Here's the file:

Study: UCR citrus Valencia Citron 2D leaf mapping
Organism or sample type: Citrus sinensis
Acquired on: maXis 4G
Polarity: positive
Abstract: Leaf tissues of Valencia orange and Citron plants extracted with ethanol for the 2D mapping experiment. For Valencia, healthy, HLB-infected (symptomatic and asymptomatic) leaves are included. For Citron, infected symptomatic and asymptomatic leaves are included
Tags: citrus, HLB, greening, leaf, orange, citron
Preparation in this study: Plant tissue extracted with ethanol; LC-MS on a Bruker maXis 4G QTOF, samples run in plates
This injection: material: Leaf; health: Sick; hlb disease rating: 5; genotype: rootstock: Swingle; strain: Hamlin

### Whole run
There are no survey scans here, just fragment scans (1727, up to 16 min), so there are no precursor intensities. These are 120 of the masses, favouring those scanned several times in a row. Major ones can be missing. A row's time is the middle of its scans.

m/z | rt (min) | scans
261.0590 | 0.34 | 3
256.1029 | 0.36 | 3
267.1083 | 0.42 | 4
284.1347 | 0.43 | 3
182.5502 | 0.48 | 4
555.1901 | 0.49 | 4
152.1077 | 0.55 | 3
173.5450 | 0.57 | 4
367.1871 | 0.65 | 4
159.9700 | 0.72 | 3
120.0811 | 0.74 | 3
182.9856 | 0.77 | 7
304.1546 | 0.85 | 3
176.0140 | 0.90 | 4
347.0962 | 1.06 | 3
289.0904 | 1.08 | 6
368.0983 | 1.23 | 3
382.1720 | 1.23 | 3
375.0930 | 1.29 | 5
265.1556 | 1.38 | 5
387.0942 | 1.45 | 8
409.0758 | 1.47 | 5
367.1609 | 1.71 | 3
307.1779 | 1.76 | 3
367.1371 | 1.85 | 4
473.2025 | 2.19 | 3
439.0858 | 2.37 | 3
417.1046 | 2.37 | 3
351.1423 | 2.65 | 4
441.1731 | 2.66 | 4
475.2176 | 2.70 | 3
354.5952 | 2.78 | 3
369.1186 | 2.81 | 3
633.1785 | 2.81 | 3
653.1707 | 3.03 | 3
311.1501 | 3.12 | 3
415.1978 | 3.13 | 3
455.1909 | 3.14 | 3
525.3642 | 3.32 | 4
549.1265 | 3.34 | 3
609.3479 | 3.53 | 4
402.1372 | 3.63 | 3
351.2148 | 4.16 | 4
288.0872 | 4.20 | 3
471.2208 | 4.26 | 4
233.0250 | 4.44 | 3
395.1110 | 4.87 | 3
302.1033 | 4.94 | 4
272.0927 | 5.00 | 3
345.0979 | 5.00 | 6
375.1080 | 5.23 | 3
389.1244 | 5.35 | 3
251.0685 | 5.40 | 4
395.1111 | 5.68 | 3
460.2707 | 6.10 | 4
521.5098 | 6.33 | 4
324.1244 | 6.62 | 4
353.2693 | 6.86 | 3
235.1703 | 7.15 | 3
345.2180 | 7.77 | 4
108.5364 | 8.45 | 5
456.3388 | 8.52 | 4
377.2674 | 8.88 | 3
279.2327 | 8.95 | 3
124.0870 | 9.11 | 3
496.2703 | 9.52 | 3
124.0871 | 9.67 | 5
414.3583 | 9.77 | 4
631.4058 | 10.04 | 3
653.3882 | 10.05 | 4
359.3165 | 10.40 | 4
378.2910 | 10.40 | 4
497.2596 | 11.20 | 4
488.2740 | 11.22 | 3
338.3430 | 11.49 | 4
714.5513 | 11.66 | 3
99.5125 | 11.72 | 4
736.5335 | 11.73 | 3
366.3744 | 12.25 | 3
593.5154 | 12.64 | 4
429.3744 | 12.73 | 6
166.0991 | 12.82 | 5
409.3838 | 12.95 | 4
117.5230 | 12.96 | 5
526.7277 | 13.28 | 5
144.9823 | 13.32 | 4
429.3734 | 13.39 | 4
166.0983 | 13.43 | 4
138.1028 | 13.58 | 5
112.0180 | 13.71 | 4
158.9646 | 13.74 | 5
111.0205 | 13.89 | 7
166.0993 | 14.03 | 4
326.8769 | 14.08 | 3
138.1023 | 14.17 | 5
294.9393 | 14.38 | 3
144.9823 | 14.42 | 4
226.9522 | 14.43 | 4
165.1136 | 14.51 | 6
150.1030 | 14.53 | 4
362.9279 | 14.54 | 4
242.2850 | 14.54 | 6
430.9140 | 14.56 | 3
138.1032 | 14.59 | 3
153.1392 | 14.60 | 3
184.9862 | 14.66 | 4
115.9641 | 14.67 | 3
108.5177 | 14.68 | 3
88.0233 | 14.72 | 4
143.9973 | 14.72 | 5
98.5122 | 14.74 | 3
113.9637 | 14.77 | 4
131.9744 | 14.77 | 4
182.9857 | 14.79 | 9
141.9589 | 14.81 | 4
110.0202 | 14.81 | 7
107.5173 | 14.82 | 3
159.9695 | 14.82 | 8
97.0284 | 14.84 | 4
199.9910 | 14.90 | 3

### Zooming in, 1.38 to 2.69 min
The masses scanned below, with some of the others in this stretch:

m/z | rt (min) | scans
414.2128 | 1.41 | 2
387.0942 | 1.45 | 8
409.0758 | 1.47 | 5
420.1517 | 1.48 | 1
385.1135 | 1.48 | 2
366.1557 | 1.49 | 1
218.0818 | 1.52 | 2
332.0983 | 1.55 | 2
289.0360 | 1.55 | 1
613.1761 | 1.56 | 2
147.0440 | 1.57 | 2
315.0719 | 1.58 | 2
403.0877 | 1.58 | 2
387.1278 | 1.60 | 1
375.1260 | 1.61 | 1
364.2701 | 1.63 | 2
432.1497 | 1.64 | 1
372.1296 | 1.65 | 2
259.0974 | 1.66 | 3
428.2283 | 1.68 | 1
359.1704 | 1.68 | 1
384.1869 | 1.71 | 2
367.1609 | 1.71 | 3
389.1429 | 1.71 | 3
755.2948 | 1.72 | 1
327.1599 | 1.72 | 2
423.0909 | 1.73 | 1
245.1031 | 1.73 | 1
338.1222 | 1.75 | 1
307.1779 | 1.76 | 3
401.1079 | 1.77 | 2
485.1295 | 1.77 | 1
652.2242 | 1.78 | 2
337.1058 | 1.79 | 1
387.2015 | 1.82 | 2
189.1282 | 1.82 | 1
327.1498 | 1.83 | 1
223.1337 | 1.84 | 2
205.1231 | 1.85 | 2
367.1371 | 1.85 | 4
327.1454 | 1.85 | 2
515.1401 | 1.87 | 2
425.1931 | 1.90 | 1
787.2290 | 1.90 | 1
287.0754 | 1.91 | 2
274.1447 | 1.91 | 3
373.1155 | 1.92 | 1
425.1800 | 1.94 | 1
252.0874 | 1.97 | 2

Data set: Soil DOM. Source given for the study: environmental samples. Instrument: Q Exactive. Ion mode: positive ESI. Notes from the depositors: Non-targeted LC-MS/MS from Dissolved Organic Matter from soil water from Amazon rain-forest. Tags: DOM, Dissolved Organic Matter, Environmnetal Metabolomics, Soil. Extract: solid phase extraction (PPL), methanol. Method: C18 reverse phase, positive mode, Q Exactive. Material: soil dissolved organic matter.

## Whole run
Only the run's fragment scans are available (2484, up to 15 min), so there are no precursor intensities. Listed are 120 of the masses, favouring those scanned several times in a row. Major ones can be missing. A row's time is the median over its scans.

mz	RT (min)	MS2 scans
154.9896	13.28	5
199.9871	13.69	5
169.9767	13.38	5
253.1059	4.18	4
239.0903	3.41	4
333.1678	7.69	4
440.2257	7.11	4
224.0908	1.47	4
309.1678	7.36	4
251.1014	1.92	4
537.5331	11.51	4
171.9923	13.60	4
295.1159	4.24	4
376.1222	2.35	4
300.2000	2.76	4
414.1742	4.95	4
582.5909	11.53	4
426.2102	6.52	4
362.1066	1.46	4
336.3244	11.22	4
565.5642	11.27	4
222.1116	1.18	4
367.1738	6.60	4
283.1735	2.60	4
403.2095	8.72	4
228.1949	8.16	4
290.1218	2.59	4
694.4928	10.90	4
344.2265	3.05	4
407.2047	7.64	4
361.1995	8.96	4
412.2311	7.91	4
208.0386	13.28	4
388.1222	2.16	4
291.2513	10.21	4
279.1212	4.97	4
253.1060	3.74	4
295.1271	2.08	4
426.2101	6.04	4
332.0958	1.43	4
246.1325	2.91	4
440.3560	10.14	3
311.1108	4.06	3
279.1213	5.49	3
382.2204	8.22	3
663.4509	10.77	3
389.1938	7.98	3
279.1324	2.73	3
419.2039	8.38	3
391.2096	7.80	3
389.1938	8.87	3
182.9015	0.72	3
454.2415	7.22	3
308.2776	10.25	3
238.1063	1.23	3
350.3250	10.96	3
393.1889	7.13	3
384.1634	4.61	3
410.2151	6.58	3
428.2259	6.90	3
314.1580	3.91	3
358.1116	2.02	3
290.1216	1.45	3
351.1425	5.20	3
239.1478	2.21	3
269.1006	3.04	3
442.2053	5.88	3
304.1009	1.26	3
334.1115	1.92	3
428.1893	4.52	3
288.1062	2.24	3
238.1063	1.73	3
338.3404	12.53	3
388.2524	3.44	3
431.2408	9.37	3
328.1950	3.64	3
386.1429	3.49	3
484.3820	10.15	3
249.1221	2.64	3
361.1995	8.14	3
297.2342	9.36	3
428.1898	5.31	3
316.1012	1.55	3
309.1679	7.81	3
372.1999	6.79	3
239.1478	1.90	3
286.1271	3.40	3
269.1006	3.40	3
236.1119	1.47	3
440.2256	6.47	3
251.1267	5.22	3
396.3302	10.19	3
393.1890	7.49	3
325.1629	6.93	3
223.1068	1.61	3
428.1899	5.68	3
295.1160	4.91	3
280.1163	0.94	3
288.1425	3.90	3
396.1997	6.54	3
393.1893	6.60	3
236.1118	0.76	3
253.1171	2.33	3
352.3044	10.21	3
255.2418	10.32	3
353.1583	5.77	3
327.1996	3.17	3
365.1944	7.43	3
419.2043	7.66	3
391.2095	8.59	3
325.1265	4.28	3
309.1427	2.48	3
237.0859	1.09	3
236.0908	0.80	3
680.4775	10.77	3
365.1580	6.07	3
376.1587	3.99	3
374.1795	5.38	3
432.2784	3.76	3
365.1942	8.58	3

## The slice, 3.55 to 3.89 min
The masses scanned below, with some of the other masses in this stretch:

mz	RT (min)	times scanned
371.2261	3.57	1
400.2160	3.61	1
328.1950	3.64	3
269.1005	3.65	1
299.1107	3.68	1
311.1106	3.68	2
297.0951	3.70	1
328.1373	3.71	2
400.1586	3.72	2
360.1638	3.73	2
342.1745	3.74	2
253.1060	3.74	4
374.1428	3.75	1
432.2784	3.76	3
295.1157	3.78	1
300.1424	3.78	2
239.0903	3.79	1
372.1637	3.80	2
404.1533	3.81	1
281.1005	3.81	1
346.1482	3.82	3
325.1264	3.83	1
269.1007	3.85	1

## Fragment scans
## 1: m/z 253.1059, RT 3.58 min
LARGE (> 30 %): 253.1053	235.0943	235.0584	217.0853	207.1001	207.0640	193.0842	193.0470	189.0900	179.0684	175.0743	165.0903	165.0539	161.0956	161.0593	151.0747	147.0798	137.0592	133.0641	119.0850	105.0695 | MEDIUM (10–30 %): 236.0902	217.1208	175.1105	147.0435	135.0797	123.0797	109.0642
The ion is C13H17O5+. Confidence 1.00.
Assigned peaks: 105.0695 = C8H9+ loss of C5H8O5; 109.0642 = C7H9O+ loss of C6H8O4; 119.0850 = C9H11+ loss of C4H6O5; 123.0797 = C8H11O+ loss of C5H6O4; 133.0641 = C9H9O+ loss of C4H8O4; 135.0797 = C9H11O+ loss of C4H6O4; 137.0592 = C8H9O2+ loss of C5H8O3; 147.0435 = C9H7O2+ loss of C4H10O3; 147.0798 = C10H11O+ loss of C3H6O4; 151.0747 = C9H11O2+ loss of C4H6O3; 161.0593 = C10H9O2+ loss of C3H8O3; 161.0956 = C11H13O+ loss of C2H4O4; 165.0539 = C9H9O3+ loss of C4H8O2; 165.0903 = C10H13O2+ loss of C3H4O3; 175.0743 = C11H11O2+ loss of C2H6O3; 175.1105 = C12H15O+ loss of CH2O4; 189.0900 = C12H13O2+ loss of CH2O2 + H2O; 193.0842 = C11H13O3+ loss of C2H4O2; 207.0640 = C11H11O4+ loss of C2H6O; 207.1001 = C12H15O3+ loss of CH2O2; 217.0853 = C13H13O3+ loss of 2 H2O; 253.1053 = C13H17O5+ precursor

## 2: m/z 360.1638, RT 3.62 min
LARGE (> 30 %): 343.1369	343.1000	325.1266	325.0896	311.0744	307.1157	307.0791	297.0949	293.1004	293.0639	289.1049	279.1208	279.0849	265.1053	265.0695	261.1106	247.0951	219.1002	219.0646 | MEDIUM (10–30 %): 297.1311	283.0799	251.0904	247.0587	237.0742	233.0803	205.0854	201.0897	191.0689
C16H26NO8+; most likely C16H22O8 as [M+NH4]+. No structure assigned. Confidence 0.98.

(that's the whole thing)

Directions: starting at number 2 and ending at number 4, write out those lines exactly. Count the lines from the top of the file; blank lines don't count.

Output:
Organism or sample type: Citrus sinensis
Acquired on: maXis 4G
Polarity: positive